• The cycle drives growth, which in turn lowers cost structure
  • Lower costs leads to lower prices, improving customer experience, and the flywheel spins faster

The key is to persistently debate as you go. Once you have metrics solidified, you can then set a standard and measure teams against that standard


Building tools to collect the metrics data you need may sound rather simple, but - like choosing the metrics themselves - we've found that it takes time and concerted effort to get the collection tools right

The next step after determining which tools to use is to collect the data and present it in a usable format. Often the data you want will be scattered across different systems and may take some serous software resources to compile, aggregate, and display correctly. Do not compromise here. Make the investment. If you don't, you may find that you are flying blind with respect to some important aspect of the business


This stage is all about developing a comprehensive understanding of what drives your metrics. Until you know all the external factors that impact the process, it will be difficult to implement positive changes

The objective in this stage is separating signals from noise in data and then identifying and addressing root causes


Once you have developed a solid understanding of how your process works along with a robust set of metrics, you can devote energy to improving the process


This final stage is all about ensuring that your processes are operating in normally and performance is not degrading over time. Another thing that can happen in this stage is that you'll identify processes that can be automated. Once a process is well understood and the decision-making logic can be encoded in software or hardware, it's a potential candidate for automation

The WBR: Metics at Work (Weekly Business Review)

The Deck

  • The deck represents a data-driven, end-to-end view of the business
  • It's mostly charts, graphs, and data tables
  • How many metrics should you review?
  • Emerging patterns are a key point of focus
  • Graphs plot results against comparable prior periods
  • Graphs show 2 or more timelines, for example. trailing 6-week and trailing 12-month
  • Anecdotes and exception reporting are woven into the deck

The Meeting

A well-run WBR meeting is defined by intense customer focus, deep dives into complex challenges, and insistence oh high standards and operational excellence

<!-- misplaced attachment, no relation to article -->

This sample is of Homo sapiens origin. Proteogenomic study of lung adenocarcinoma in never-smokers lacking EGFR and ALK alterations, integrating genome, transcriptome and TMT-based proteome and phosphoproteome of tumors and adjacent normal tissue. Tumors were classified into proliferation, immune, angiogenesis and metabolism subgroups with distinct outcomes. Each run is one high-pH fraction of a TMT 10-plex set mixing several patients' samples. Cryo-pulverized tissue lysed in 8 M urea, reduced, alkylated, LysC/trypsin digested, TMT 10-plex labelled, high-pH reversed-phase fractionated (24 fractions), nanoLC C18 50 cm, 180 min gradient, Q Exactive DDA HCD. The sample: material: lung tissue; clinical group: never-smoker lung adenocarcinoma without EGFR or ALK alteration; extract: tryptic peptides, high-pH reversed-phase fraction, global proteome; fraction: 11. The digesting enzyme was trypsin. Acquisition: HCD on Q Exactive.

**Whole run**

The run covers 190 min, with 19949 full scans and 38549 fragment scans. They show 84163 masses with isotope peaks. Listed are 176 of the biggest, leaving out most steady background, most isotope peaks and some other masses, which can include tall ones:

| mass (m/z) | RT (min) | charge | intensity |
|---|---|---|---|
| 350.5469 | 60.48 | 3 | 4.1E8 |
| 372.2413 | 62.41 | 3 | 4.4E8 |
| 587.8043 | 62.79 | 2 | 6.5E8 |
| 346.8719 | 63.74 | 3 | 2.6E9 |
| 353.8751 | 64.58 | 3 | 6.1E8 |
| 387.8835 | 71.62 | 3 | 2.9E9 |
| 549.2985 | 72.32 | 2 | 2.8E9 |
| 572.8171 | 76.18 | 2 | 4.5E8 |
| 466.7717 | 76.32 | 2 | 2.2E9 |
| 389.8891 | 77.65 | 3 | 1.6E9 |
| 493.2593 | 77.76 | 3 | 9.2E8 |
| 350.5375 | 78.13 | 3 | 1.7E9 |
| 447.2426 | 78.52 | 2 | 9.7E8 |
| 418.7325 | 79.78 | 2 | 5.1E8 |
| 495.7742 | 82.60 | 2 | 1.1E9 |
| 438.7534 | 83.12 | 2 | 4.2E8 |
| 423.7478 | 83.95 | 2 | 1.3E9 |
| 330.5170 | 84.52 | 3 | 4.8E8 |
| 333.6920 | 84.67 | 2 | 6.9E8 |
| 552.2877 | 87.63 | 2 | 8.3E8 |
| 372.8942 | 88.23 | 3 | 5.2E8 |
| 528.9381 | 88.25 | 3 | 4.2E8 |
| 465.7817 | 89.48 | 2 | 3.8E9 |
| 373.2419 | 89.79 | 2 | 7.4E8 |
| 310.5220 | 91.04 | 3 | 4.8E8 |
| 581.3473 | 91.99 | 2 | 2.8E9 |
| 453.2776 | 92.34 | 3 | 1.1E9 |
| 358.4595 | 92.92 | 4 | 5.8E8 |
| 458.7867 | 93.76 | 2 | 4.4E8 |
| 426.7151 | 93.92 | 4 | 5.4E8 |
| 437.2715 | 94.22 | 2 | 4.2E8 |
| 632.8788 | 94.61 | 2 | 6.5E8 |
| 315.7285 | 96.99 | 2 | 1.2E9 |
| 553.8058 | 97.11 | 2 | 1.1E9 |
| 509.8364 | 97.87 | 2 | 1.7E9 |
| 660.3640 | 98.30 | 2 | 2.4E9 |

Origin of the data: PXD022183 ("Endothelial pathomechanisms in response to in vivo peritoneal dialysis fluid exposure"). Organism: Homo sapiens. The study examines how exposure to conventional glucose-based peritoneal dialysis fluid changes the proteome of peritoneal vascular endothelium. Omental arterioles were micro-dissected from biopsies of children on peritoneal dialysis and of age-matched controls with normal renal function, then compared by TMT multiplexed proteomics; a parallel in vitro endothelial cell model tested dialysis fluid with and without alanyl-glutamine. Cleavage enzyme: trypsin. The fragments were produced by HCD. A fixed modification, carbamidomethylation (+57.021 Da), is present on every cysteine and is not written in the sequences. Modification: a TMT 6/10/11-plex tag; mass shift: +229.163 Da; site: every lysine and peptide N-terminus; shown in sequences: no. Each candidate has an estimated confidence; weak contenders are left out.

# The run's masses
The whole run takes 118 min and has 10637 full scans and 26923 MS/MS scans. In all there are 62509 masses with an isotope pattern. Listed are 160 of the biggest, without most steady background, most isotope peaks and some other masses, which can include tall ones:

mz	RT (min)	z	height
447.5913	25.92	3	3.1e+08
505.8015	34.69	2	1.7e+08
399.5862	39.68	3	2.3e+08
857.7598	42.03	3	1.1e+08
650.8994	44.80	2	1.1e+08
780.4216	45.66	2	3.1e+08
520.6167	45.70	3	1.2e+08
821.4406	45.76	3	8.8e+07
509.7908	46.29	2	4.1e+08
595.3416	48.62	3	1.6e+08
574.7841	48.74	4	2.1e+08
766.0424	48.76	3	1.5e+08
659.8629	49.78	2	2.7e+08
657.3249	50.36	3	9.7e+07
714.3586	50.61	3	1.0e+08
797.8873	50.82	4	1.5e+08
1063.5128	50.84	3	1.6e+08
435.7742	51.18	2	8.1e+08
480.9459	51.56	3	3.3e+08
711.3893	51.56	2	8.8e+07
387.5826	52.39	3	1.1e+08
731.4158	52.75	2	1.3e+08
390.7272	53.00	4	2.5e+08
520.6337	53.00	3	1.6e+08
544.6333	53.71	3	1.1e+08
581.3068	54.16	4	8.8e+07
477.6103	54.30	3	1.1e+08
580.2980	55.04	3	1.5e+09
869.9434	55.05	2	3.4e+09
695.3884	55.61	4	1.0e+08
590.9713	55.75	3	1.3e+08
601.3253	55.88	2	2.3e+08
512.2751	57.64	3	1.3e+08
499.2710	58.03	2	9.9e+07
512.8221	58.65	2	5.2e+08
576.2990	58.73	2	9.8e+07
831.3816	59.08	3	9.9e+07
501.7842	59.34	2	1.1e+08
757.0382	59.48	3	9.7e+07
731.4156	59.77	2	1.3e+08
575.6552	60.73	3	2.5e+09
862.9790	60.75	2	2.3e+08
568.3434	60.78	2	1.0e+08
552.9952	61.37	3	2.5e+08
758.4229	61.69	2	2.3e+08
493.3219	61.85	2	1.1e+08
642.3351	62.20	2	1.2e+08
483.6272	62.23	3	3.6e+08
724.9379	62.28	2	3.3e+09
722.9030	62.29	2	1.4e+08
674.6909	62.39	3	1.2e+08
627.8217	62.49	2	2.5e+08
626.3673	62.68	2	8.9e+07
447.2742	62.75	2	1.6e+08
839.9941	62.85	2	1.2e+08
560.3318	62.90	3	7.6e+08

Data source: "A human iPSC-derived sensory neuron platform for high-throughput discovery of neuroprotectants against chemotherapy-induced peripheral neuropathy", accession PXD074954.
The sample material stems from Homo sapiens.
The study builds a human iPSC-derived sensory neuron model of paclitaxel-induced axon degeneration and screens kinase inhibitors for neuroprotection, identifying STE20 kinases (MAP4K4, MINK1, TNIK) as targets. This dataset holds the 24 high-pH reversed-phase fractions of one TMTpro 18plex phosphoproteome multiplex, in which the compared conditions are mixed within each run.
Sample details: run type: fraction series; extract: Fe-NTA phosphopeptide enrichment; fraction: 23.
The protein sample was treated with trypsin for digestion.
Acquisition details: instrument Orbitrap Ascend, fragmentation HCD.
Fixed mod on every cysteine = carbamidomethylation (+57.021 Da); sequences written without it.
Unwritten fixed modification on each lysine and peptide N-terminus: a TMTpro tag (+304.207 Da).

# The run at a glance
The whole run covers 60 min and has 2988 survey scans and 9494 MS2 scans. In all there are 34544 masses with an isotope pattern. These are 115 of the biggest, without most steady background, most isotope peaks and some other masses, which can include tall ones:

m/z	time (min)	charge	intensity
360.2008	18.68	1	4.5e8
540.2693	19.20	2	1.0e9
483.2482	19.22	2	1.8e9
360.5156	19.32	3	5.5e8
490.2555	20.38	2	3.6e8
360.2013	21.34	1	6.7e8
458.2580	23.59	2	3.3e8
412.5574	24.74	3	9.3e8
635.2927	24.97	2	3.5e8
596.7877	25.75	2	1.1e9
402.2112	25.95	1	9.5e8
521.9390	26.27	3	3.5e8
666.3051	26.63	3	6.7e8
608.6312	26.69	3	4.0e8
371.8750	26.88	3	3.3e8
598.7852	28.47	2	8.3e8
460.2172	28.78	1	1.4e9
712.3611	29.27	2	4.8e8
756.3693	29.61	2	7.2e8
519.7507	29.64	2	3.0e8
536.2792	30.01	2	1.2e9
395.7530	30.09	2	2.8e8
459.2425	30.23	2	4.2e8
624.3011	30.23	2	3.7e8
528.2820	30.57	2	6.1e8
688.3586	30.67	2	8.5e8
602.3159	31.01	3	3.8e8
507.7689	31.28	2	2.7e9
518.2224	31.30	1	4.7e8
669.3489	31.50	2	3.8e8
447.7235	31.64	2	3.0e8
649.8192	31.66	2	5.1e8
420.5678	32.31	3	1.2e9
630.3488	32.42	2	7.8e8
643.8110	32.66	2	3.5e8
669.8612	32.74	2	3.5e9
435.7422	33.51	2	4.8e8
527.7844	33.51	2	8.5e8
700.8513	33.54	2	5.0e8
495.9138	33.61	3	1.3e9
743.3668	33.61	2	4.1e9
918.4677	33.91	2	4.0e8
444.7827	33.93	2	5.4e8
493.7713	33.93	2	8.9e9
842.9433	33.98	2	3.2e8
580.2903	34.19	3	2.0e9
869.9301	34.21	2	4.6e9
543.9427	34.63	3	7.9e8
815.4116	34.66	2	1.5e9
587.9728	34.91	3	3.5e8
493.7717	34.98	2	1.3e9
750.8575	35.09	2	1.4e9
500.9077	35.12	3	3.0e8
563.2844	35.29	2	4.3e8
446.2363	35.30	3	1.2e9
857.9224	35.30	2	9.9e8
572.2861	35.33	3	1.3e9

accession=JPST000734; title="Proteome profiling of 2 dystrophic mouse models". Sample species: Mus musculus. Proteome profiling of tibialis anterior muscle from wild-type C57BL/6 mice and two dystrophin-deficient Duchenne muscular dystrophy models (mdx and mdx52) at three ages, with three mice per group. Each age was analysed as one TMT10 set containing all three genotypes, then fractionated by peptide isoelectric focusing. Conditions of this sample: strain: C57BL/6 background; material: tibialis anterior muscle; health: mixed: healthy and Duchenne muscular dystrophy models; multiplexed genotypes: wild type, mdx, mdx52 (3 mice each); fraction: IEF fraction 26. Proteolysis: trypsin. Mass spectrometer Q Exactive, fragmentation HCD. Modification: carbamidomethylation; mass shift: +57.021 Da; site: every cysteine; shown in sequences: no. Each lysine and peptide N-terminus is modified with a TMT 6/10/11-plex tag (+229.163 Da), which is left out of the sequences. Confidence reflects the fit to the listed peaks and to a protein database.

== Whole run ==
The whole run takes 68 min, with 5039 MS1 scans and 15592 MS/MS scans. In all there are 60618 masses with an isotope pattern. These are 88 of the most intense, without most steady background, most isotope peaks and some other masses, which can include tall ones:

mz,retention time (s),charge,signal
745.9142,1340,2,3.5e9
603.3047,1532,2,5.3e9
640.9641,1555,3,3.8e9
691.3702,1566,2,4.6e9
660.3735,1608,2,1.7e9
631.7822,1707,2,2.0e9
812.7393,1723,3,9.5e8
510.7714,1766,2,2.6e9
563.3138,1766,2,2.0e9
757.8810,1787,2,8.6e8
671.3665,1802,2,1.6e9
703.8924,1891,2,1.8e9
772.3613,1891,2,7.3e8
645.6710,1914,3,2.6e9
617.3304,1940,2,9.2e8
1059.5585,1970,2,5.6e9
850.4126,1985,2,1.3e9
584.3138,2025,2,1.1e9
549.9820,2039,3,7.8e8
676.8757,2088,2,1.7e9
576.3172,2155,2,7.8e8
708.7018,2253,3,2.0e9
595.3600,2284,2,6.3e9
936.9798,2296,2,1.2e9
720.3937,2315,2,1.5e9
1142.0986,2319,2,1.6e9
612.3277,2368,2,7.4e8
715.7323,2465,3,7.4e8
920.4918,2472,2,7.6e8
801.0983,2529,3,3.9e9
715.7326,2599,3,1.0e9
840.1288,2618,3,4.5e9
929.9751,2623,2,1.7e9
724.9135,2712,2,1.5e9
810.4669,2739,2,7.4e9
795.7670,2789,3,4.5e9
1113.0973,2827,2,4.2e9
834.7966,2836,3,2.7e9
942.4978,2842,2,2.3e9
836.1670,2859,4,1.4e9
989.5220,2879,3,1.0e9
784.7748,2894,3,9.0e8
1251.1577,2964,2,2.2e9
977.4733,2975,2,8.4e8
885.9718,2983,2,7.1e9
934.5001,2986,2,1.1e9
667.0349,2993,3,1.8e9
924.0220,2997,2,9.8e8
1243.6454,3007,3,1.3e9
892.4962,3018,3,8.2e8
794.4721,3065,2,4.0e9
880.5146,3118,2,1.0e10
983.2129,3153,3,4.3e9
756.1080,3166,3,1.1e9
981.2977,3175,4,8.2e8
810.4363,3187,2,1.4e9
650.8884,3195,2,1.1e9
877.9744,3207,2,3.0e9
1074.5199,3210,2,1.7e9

• Use consistent and familiar formatting to speed interpretation
  • Focus on variances and don't waste time on the expected
  • Business owners own metrics and are prepared to explain variances
  • Keep operational and strategic discussions separate
  • Try not to browbeat (it's not the inquisition): mistake should be a learning experience for all. If people come afraid of pointing out their own mistakes because they will feel humiliated in front of their peers, it's human nature for them to do whatever they can do to hide those mistakes in future meetings
  • Make transition easy

Anatomy of a Metrics Chart

Read the sample charts in the book

  • output metrics show results. Input metrics provide guidance
  • not every chart compares against goals
  • data combined with anecdote to tell the whole story

Numerical data become more powerful when combined with real-life customer stories

"Leaders operate at all levels, stay connected to the details, audit frequently, and are skeptical when metrics and anecdotes differ. No task is beneath them"

Data and anecdotes make a powerful combination when they're in sync, and they are a valuable check on one another when they are not

Controllable input metrics are a quantitative (diving deep with data) and qualitative (anecdotes) way of measuring how well the organization is satisfying these customer interests so that the output metrics trend the way the company desires. Properly evaluating your business and striving to improve each week requires a willingness to openly discuss failures, learn from them, and always look for inventions that will delight customers even more

Part Two: The Invention Machine at Work

"I believe we are the best place in the world to fail (we have plenty of practice!), and failure and invention are inseparable twins. To invent you have to experiment, and if you know in advance that it's going to work, it's not an experiment. Most large organization embrace this idea of invention, but are not willing to suffer the string of failed experiments necessary to get there"

Naturally, if you don't have the budget to invent, don't do it. But, even with a limited budget, you can be successful over time if your budget approach is patient and frugal. Many company will give up on an initiative if it oes not produce the kind of returns they are looking for within a handful of years. You can'f afford to pursue inventions for very long if you spend your money on things that don't lead to a better customer experience, keep the team small, stay focused on improving the customer experience, limit marketing spent and manage the P&L carefully

"We must be committed to constant improvement, experimentation, and innovation in every initiative. We love being pioneers, it's in the DNA of the company, and it's a good thing, too, because we'll need that pioneering spirit succeed"

7. Kindle